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tough love

Apologies for the rough translation... For a year, Julian has been sailing on his Jeanneau Mélody, a 10.50 m sailboat . He had just bought it with a plan to organize climbing and canyoning courses.  This boat was therefore be his working tool as well as his home. But the project came to an abrupt end on Tuesday, June 7, 2022 at 12:30 p.m. Read on....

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’round they go

Big boats, small boats, fast boats, slow boats, old boats, new boats, pro sailors, and families on their only racing jaunt of the season, The Round the Island Race. One hull, two, and even a few trimarans all headed off on what is Britain’s biggest sailing race of the year. Throw in the Solent and a decent breeze and what do you have? Of course, it is the Isle of Wight Round the Island run by the Island Sailing Club. Start and finish at Cowes, the UK’s yachting Mecca, and leave the big lump of chalk to port all the way round. The first corner is The Needles and be careful the boiler from the wreck of the Varvassi is still there and has been accurately located in past races by the likes of Mike Slade’s  Longabarda and TV’s Barracuda of Tarrant. Ironically, the late great yachting scribe Bob Fisher on board on both occasions,  along the bottom (sorry – south) of the island past St Catherine’s Point with wind and tide decisions to be made then the turn at Bembridge and home with some of the slower boats, at times taking a seeming age to complete the course. This year the slowest IRC boats took a little over 10 hours to complete the course which was more than double the time of the line honors boat. Thank goodness for handicaps/ratings. This year many of the bigger boats were elsewhere, the TP52s were off on their own regatta somewhere way south of the UK for example. It was a day for the faster boats with the GP42 Dark ‘N’ Stormy (GBR 750R) with former Olympian Ian Walker on tactics and Mark Chisnell navigating holding off Khumbu (GBR 1542) by a minute & 3 seconds actual time to secure line honors...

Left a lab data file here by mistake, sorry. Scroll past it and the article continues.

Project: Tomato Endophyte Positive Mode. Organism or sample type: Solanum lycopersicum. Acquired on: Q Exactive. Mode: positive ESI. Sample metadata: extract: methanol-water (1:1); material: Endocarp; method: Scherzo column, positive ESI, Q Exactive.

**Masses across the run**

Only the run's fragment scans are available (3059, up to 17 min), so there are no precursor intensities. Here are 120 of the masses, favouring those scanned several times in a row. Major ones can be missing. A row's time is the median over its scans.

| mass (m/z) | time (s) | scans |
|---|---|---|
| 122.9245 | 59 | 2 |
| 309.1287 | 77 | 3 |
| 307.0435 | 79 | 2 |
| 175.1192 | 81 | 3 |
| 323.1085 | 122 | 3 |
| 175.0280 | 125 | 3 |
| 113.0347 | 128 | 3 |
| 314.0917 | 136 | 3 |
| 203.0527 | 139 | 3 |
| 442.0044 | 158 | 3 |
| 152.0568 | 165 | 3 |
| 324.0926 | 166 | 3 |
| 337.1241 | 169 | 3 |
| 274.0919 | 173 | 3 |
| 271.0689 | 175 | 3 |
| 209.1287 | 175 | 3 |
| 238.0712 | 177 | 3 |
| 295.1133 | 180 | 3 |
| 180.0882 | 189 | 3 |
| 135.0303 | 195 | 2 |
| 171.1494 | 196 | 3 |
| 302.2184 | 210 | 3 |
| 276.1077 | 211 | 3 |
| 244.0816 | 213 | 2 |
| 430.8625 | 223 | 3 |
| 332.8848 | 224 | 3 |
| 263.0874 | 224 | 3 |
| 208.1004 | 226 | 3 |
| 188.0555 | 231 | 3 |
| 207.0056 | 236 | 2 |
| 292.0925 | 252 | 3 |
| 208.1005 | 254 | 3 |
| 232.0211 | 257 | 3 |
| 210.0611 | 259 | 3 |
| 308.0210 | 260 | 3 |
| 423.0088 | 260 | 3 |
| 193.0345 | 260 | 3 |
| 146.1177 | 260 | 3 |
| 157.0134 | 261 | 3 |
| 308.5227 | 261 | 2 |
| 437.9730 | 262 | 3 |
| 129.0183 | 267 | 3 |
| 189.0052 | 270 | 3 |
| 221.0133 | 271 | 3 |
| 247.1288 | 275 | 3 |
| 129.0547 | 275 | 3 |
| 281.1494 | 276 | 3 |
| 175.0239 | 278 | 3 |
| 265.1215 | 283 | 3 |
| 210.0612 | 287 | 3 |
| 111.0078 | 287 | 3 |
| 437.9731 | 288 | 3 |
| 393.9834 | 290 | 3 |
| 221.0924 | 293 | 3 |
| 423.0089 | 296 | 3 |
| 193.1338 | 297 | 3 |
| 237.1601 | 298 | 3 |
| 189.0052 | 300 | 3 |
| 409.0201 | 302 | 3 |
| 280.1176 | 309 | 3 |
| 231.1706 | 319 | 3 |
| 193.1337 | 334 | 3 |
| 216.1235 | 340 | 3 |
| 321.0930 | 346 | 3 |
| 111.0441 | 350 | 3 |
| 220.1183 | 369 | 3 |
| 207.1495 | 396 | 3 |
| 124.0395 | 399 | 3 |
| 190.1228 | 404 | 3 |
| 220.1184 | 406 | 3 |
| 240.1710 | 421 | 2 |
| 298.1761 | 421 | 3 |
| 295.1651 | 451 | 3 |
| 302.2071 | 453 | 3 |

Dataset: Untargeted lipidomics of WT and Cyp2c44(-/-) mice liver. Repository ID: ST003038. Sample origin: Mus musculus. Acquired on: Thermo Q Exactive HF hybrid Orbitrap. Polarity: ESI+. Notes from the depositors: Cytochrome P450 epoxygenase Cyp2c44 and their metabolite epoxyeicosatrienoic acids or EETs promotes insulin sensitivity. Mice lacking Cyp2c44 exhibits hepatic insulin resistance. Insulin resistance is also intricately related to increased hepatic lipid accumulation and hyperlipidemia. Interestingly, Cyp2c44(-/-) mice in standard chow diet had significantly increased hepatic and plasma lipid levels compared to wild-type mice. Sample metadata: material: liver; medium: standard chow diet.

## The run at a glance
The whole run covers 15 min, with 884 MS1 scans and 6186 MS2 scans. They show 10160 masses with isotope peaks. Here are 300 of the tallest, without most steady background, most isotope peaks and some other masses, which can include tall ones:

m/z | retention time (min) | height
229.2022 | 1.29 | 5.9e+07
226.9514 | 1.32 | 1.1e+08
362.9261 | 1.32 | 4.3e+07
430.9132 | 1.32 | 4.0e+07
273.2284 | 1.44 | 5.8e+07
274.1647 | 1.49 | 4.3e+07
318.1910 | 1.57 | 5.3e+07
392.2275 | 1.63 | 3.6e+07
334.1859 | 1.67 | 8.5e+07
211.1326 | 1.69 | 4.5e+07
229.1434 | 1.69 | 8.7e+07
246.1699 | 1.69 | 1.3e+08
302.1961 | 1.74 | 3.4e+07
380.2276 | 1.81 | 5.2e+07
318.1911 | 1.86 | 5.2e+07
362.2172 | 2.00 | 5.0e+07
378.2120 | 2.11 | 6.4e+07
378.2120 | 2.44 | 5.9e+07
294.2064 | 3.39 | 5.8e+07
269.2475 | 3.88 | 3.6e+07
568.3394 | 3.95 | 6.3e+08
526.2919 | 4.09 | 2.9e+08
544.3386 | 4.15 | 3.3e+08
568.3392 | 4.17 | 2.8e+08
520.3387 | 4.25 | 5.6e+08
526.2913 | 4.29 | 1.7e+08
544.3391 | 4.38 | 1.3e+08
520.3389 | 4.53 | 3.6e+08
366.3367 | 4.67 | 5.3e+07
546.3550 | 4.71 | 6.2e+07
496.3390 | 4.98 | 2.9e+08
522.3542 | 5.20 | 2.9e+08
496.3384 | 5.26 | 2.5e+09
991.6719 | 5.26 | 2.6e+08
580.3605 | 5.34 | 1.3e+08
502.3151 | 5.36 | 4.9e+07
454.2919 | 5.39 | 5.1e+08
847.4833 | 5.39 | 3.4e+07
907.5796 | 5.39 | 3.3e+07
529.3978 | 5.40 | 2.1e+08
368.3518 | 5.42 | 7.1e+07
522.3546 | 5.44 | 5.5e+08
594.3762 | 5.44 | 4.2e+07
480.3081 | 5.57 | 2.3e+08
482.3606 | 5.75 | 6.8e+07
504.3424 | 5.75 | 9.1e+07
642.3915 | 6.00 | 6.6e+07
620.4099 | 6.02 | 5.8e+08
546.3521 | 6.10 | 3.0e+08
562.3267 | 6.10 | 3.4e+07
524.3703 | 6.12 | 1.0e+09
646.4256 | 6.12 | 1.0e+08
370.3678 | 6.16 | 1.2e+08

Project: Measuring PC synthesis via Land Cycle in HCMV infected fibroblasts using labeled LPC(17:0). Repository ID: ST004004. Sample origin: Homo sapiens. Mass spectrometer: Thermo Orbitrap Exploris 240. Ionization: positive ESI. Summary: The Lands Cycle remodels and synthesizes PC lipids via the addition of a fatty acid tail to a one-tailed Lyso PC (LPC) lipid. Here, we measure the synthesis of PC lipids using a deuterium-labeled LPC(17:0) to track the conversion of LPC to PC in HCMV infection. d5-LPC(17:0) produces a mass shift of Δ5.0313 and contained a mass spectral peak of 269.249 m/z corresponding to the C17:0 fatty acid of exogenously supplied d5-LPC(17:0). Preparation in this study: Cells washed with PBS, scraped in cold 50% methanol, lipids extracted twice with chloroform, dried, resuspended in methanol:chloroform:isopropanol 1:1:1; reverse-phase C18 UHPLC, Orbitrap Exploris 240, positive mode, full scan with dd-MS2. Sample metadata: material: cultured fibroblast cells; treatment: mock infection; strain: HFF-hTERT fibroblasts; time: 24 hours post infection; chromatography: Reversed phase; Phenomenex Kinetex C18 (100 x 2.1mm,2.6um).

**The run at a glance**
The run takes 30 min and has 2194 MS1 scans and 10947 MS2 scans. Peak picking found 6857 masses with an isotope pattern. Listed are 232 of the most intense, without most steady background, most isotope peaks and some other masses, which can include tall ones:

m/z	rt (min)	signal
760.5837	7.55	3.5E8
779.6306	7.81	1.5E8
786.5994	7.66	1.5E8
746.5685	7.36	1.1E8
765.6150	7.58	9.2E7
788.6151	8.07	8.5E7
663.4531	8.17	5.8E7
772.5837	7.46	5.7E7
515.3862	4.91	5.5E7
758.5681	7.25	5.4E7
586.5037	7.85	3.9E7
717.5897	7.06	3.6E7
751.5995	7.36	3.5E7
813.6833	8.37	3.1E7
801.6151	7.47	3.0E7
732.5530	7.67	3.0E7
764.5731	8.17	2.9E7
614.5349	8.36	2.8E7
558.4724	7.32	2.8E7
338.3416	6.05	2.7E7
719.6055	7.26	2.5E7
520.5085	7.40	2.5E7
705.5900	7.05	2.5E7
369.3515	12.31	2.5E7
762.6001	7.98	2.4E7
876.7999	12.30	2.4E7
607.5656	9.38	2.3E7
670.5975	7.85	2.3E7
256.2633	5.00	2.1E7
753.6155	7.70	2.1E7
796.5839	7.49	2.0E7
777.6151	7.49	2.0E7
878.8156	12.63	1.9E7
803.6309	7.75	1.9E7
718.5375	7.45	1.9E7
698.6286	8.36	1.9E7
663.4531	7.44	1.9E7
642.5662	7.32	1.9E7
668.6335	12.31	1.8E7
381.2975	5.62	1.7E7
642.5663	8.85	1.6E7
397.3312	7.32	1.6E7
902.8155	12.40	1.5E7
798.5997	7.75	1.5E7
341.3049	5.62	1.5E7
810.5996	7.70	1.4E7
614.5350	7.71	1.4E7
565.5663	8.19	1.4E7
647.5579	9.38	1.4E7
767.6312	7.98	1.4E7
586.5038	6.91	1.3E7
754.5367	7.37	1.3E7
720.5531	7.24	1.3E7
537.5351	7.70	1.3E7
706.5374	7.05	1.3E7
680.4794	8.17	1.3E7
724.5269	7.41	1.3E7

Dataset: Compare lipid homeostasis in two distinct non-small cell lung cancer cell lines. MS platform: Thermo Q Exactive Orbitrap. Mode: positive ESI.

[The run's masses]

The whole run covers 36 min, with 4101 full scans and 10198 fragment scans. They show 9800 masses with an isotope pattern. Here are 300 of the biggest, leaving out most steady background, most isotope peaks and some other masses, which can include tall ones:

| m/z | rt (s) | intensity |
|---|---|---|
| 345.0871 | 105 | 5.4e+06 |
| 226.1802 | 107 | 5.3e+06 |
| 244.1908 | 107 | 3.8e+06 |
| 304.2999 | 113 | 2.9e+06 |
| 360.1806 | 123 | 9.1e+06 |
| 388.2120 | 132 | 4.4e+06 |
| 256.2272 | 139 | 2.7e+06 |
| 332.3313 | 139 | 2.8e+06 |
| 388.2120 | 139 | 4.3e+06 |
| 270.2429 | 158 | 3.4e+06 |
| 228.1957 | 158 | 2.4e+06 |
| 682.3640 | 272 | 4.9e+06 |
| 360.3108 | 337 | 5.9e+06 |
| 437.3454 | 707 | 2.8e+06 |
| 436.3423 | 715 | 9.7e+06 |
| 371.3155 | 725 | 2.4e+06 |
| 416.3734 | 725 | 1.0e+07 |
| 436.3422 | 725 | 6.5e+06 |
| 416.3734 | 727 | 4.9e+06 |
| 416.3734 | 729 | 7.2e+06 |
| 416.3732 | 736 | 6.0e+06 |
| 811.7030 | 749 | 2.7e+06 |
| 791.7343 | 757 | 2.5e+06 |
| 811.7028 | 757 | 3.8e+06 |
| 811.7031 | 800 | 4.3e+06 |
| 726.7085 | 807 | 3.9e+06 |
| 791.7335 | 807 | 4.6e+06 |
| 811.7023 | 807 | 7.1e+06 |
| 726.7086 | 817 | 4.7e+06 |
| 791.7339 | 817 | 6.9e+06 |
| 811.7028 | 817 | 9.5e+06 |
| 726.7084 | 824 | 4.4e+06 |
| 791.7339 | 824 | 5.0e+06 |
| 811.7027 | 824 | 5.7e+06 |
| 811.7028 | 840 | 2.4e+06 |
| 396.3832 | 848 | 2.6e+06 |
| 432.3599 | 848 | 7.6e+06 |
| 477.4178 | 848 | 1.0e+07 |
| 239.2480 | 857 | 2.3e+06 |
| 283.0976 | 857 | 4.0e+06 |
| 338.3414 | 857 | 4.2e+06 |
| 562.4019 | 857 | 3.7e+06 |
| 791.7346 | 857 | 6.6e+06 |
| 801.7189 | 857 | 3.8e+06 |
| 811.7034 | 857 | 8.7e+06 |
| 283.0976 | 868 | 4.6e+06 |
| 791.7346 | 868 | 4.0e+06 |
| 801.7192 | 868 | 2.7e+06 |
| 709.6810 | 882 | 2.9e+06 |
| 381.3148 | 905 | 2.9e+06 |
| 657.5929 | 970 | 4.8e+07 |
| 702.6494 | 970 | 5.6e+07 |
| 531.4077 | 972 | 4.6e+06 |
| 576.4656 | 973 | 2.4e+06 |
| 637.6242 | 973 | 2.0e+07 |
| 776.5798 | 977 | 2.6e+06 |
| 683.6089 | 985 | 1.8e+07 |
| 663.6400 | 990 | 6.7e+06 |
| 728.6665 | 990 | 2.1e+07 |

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what’s in a name?

There’s a chance that you won’t have heard of Arcona Yachts and even if you have, you still might struggle to describe them. After all, this is a company that has enjoyed 40 years of success, but where much of it has been conducted away from the international spotlight. It is a company that has never set its primary goal as winning races and yet has delivered some impressive results nonetheless. It’s also a company that has produced nearly 1,000 boats in 40 years and has achieved cult status among those who have discovered the marque. But the focus of attention right now is the news that the co-founder of one of the biggest names in performance production boatbuilding and a former competitor has joined forces with Arcona. For Swedes, the fact that he’s a Dane may raise a wry smile, but to the rest of us Niels Jeppesen’s achievements with X-Yachts, the company he co-founded, along with his reputation on the racecourse, means that his views get taken seriously. Read on....